Feds' computers are most super

The U.S. government is using the four most powerful supercomputers in the world, according to a new list that ranks the top 500 worldwide.

Researchers at the University of Tennessee and the University of Mannheim, Germany, released the Top500 List (www.top500.org) today. Here are the top four, all located at U.S. Energy Department facilities:

    1. IBM Corp.'s ASCI White machine at Lawrence Livermore National Laboratory.

    2. Another IBM supercomputer — used to simulate gasoline combustion — at the National Energy Research Scientific Center.

    3. Intel Corp.'s ASCI Red at Sandia National Laboratories.

    4. IBM's ASCI Blue at Lawrence Livermore.

Federal agencies are housing half of the top 50 most powerful supercomputers, including eight of the top 10.

IBM dominates the overall list with 201 of the world's 500 most powerful supercomputers and also leads the federal market, having produced 15 of the government installations that finished in the top 50.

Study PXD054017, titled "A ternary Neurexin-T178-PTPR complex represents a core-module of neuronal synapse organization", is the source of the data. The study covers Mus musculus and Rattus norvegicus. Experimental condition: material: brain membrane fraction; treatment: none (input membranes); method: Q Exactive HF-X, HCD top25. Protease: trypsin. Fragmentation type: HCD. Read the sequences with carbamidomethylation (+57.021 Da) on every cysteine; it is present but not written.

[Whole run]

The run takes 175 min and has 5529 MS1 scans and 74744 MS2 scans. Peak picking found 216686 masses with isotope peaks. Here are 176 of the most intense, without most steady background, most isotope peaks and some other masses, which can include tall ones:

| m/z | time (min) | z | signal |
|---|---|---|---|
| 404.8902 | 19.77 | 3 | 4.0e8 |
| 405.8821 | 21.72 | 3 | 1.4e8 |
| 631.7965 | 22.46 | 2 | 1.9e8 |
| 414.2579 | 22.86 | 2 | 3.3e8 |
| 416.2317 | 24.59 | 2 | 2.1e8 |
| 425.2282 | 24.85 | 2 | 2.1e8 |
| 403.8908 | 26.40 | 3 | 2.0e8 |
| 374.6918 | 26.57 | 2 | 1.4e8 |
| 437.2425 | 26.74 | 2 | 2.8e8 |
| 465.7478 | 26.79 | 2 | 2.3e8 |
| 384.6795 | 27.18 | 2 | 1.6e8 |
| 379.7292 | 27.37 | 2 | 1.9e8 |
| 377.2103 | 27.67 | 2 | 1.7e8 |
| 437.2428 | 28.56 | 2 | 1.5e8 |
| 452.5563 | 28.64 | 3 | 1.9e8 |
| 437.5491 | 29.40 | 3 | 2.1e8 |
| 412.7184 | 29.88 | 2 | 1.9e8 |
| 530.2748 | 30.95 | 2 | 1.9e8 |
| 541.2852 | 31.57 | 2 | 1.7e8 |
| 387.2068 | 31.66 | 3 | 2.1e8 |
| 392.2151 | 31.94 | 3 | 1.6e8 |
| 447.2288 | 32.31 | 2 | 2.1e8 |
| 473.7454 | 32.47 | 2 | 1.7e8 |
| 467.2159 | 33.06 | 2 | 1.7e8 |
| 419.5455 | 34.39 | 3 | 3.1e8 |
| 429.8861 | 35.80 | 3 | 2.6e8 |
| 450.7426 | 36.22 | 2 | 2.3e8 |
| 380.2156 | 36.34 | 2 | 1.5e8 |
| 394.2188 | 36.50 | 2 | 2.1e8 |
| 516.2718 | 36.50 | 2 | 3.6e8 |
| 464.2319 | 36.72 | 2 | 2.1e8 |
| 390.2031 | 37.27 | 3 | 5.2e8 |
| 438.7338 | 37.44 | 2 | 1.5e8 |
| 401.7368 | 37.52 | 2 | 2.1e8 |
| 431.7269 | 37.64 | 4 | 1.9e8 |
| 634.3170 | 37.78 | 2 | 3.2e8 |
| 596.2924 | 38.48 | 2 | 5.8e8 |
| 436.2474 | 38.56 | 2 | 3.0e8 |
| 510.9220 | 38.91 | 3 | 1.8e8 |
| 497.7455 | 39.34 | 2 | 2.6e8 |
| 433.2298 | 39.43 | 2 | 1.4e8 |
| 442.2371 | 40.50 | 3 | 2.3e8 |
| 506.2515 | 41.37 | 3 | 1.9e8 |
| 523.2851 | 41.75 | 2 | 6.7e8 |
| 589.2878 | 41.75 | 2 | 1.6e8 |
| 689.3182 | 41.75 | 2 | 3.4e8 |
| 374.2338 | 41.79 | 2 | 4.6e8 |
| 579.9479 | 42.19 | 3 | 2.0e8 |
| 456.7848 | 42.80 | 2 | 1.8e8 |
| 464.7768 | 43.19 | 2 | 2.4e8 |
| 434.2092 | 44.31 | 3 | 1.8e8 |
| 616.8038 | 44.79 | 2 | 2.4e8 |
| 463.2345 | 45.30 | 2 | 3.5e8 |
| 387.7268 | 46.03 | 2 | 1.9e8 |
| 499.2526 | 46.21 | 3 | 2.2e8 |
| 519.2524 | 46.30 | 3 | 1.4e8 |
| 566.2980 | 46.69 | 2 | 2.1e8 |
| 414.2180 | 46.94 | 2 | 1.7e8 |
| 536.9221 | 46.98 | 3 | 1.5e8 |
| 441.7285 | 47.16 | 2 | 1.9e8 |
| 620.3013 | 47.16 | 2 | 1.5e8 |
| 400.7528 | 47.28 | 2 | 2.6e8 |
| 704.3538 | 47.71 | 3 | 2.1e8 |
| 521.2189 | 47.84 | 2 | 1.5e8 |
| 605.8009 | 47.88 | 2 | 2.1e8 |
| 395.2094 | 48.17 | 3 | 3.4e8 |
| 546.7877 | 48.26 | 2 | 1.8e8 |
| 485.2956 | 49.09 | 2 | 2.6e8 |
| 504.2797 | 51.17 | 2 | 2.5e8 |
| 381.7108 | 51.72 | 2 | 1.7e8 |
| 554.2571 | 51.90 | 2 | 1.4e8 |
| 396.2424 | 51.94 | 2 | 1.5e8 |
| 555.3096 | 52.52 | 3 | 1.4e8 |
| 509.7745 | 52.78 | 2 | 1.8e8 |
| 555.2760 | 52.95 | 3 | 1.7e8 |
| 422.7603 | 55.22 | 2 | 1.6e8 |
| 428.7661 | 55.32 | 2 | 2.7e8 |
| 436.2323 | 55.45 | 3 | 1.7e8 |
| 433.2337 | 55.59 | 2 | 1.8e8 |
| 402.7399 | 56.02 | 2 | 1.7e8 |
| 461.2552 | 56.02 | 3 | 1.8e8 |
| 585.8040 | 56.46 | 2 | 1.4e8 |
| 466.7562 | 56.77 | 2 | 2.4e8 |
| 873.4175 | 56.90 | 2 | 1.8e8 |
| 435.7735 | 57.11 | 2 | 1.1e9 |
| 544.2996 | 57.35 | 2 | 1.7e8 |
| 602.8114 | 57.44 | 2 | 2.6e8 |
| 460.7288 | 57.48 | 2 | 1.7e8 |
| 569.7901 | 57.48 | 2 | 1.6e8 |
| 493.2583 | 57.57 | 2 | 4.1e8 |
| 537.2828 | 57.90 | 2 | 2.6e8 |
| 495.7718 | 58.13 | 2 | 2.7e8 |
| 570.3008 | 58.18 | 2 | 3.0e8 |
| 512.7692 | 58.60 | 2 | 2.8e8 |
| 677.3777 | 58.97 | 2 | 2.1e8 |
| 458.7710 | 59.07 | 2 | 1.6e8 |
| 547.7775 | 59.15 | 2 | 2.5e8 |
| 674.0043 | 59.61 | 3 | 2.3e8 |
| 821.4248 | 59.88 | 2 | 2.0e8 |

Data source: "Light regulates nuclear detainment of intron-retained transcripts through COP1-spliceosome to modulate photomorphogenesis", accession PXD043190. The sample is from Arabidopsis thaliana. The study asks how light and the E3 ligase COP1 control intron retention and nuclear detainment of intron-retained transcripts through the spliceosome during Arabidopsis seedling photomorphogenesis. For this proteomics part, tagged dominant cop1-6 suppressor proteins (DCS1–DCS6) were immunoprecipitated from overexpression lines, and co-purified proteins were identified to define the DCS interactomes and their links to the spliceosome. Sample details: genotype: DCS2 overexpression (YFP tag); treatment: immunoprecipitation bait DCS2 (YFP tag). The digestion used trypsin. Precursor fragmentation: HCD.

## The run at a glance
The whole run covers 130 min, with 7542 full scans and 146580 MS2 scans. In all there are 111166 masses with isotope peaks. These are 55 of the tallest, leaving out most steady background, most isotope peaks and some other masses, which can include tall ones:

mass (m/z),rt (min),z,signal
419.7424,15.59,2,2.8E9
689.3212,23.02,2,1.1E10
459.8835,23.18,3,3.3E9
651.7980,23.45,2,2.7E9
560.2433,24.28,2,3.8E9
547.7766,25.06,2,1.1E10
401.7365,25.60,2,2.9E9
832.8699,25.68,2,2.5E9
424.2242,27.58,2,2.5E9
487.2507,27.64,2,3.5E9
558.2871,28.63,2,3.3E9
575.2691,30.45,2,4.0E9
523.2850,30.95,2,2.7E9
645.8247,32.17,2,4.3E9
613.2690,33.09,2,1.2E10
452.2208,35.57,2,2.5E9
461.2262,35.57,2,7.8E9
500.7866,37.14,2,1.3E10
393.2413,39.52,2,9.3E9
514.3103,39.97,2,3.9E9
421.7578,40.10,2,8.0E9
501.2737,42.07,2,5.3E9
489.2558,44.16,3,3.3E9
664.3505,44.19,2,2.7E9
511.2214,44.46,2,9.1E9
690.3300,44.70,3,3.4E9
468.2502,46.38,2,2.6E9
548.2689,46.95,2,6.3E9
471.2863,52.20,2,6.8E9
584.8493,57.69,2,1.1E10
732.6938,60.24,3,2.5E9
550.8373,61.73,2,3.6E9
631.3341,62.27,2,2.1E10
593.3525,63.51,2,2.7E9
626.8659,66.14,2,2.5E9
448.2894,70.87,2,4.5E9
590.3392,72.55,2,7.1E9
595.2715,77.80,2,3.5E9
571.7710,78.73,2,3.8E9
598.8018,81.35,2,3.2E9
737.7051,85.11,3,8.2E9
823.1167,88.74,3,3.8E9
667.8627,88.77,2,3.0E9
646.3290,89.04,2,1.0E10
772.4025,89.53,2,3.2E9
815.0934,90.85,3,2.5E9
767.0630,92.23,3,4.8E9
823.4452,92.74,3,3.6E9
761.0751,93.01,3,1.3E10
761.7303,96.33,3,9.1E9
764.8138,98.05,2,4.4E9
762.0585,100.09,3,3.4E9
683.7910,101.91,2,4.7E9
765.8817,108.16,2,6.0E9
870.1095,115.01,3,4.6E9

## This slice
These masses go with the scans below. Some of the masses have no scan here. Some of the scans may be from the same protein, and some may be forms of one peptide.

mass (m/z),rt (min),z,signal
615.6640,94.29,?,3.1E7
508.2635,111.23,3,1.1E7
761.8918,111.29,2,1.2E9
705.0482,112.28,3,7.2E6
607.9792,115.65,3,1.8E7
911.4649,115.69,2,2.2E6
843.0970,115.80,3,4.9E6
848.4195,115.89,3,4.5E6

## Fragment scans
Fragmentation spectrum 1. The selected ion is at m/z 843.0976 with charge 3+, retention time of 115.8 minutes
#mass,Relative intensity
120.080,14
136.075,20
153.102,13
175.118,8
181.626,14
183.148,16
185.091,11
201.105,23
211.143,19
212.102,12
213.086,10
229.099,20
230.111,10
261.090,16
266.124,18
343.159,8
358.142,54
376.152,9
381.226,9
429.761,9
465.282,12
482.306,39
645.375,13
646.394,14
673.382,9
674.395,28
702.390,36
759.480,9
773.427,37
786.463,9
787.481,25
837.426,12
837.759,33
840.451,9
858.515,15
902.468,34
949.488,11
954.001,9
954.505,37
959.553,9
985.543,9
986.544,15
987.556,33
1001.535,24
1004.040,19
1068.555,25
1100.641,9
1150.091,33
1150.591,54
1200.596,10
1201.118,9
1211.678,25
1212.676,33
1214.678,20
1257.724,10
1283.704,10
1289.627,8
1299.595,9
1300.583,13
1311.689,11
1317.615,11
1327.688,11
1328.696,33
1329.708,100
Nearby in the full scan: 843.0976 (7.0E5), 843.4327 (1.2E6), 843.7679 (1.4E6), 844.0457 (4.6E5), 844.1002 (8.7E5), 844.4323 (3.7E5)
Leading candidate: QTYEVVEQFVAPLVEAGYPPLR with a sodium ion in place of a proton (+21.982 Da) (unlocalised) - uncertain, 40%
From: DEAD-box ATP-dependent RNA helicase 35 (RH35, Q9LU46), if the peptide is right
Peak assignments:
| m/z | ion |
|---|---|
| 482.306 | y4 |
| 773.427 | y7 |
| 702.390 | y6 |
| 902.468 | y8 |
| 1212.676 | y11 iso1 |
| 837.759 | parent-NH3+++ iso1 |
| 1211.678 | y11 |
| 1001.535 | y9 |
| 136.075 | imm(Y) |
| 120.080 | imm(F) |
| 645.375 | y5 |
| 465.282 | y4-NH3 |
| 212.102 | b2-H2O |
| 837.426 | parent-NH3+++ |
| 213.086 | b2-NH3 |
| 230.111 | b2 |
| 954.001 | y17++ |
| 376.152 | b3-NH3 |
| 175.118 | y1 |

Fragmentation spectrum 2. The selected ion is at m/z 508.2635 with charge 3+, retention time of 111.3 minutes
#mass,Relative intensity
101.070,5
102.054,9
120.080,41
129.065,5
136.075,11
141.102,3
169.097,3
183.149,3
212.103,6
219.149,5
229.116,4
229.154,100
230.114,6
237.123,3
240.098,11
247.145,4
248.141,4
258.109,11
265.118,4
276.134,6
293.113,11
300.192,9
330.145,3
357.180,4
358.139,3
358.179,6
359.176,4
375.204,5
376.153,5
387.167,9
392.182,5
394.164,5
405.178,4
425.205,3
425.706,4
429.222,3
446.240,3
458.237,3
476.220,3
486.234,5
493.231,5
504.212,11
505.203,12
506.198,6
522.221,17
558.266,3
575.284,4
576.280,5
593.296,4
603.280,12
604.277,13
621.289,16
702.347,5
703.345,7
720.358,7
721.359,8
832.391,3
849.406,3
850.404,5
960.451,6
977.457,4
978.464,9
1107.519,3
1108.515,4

In addition to Intel's lone government entry in the top 50, Cray Inc., Silicon Graphics Inc. and Compaq Computer Corp. have government machines in the top 10 percent of the list. Sandia is in at No. 42 with a self-made machine.

Researchers use the Linpack benchmark to formulate the Top500 List. The benchmark "allows the user to scale the size of the problem and to optimize the software in order to achieve the best performance for a given machine," according to the Top500 Web site (www.top500.org/lists/linpack.html).

This does not reflect the "overall performance" of a given system, but does reflect the "performance of a dedicated system for solving a dense system of linear equation." The benchmark winds up providing a comparable set of performance numbers across all computers.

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